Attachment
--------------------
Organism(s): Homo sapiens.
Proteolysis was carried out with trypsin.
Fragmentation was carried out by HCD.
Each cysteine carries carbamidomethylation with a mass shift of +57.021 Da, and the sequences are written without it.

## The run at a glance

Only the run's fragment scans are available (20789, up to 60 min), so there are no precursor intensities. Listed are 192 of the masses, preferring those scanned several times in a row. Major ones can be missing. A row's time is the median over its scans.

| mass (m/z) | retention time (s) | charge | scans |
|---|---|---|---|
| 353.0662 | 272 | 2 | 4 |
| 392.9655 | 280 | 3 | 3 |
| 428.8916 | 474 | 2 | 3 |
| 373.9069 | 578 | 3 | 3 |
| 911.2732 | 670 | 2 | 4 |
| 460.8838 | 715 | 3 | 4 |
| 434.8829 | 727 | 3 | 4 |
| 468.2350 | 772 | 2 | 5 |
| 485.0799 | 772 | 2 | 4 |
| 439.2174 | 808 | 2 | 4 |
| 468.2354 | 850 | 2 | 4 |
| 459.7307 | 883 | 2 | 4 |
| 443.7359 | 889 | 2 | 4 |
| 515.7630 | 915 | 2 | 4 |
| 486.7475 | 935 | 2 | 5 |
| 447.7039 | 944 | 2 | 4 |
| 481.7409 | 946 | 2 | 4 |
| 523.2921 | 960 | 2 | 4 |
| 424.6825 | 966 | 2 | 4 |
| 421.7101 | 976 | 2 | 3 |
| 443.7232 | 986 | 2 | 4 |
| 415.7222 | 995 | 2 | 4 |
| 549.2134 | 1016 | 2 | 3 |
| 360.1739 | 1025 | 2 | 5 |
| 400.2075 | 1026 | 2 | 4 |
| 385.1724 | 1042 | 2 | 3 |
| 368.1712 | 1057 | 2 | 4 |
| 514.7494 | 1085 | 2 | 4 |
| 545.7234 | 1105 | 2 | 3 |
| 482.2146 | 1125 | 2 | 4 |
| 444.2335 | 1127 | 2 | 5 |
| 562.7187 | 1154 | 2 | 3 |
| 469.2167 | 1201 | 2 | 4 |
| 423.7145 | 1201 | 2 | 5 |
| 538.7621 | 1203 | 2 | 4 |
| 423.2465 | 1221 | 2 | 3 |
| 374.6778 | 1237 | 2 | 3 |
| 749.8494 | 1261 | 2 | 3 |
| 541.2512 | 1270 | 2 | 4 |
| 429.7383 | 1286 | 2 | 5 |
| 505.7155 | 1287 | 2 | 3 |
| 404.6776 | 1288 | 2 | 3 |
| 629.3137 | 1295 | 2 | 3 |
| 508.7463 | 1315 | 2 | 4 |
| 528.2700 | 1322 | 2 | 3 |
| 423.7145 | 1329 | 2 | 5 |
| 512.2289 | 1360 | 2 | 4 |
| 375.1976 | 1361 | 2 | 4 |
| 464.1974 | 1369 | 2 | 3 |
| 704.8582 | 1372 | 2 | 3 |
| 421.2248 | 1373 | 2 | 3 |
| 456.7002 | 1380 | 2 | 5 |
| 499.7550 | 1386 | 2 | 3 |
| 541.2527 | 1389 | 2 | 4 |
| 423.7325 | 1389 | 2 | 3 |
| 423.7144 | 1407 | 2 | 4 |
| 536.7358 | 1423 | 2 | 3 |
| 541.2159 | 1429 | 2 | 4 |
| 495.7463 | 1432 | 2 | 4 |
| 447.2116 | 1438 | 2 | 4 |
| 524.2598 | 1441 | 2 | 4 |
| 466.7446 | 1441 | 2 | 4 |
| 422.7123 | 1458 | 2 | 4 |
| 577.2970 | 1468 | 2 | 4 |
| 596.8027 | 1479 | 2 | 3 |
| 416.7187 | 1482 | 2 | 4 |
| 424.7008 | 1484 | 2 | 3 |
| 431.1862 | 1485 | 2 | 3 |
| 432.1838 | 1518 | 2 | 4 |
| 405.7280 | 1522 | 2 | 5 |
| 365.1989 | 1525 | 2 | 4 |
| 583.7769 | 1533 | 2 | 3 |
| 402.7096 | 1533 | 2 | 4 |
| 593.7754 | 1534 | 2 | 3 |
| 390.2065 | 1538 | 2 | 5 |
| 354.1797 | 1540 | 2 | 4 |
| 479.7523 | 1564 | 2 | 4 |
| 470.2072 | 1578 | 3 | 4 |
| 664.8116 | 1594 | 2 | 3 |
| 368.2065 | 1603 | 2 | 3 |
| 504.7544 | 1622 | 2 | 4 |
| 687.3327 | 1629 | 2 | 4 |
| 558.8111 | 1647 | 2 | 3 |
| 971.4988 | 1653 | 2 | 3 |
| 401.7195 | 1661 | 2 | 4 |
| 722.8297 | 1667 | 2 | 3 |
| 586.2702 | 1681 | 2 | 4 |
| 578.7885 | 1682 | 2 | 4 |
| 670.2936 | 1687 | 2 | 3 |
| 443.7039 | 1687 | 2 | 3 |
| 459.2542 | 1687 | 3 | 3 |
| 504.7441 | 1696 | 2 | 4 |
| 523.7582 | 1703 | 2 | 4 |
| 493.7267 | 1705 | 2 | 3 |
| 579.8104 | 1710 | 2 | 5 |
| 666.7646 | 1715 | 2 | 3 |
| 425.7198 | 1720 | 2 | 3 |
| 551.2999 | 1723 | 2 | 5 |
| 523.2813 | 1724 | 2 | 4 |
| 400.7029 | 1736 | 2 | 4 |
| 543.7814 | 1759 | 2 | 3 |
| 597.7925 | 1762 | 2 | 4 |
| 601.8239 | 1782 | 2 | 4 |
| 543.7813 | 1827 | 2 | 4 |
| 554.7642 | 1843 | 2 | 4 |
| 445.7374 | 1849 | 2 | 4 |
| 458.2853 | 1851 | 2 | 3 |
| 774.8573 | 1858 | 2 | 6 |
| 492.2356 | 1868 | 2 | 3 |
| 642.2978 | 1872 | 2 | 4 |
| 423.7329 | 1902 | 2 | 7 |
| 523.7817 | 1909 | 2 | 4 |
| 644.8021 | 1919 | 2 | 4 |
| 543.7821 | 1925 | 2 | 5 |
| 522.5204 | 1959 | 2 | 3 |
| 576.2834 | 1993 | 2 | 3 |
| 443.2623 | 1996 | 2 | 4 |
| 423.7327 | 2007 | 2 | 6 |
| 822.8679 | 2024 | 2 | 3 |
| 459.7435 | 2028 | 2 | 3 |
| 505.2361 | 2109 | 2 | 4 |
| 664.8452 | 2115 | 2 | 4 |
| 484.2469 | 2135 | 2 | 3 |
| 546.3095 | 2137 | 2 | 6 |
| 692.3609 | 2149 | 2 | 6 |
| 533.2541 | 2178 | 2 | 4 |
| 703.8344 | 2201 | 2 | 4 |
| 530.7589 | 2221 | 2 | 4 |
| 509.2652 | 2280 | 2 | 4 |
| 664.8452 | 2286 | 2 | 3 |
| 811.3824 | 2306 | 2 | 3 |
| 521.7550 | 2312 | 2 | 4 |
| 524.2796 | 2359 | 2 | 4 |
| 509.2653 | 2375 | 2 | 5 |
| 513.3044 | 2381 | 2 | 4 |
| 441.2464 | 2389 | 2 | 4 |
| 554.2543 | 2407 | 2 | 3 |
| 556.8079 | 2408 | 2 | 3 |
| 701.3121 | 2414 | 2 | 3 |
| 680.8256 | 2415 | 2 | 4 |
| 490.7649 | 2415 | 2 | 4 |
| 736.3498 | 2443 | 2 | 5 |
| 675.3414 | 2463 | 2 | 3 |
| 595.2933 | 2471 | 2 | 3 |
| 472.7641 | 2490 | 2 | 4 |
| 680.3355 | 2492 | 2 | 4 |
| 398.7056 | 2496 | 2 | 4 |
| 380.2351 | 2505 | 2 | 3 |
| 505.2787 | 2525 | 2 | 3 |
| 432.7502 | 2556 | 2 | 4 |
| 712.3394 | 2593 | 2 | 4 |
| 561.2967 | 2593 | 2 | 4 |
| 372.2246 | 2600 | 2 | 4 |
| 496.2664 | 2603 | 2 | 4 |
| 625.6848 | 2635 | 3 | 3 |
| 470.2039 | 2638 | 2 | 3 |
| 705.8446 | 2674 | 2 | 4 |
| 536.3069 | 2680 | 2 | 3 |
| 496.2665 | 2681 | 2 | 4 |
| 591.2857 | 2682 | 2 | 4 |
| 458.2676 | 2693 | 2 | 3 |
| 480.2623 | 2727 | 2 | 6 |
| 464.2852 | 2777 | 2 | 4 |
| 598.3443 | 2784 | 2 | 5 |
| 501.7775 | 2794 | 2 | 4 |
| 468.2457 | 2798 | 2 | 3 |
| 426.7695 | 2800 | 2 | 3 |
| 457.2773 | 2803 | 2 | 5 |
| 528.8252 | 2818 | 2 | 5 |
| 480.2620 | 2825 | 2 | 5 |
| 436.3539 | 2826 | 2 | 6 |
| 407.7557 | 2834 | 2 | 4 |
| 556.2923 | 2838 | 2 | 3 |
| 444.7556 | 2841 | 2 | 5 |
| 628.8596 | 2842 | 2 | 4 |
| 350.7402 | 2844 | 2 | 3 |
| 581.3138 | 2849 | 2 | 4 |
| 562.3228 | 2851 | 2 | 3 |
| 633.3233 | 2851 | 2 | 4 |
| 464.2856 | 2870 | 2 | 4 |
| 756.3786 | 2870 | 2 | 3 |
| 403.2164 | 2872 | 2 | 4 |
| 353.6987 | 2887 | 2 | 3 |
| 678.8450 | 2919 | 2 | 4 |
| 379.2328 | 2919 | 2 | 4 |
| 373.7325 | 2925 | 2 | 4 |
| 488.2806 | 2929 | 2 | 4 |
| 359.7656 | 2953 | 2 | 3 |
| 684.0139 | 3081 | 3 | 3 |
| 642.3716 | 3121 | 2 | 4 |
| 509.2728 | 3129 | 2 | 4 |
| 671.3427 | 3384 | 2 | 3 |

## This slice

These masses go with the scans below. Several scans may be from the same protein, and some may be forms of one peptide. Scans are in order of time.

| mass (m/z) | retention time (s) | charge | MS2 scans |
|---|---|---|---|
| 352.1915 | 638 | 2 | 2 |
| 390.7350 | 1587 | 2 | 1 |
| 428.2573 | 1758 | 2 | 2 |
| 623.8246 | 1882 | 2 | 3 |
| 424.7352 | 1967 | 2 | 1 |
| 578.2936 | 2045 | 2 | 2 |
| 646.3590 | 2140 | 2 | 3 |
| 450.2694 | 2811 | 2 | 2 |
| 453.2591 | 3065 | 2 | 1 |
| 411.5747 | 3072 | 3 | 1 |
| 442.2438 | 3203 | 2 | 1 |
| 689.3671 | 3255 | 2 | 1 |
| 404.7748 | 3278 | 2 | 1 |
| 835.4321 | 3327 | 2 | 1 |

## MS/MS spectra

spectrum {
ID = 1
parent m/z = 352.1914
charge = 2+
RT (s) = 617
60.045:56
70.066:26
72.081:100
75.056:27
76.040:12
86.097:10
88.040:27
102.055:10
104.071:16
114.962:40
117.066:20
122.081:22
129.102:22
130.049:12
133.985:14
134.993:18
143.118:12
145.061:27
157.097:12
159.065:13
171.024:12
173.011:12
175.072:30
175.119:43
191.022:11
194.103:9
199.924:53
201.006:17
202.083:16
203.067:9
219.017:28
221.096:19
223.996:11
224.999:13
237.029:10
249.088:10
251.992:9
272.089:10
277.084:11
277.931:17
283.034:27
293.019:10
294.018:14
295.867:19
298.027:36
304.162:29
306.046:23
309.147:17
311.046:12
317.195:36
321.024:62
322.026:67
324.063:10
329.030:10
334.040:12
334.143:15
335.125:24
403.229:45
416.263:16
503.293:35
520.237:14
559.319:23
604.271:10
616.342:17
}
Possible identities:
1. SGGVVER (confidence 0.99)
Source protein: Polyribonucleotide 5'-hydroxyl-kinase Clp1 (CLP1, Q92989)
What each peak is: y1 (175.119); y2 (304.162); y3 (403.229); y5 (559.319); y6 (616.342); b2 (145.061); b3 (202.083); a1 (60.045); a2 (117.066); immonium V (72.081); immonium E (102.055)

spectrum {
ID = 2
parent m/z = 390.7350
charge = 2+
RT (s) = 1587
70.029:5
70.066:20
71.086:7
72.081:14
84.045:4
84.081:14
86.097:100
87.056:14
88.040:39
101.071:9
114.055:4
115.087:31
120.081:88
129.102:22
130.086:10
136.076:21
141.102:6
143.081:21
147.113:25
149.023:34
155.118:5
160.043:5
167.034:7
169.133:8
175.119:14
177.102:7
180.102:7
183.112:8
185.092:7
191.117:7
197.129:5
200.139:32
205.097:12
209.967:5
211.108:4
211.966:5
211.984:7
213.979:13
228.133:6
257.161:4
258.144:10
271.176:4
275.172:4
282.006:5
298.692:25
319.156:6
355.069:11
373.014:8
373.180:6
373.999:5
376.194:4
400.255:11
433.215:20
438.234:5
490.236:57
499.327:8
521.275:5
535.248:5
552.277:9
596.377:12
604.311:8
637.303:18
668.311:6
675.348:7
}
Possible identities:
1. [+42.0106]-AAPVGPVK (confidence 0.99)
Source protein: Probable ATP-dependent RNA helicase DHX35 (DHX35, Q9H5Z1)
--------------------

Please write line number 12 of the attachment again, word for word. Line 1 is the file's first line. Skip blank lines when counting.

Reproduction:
| 373.9069 | 578 | 3 | 3 |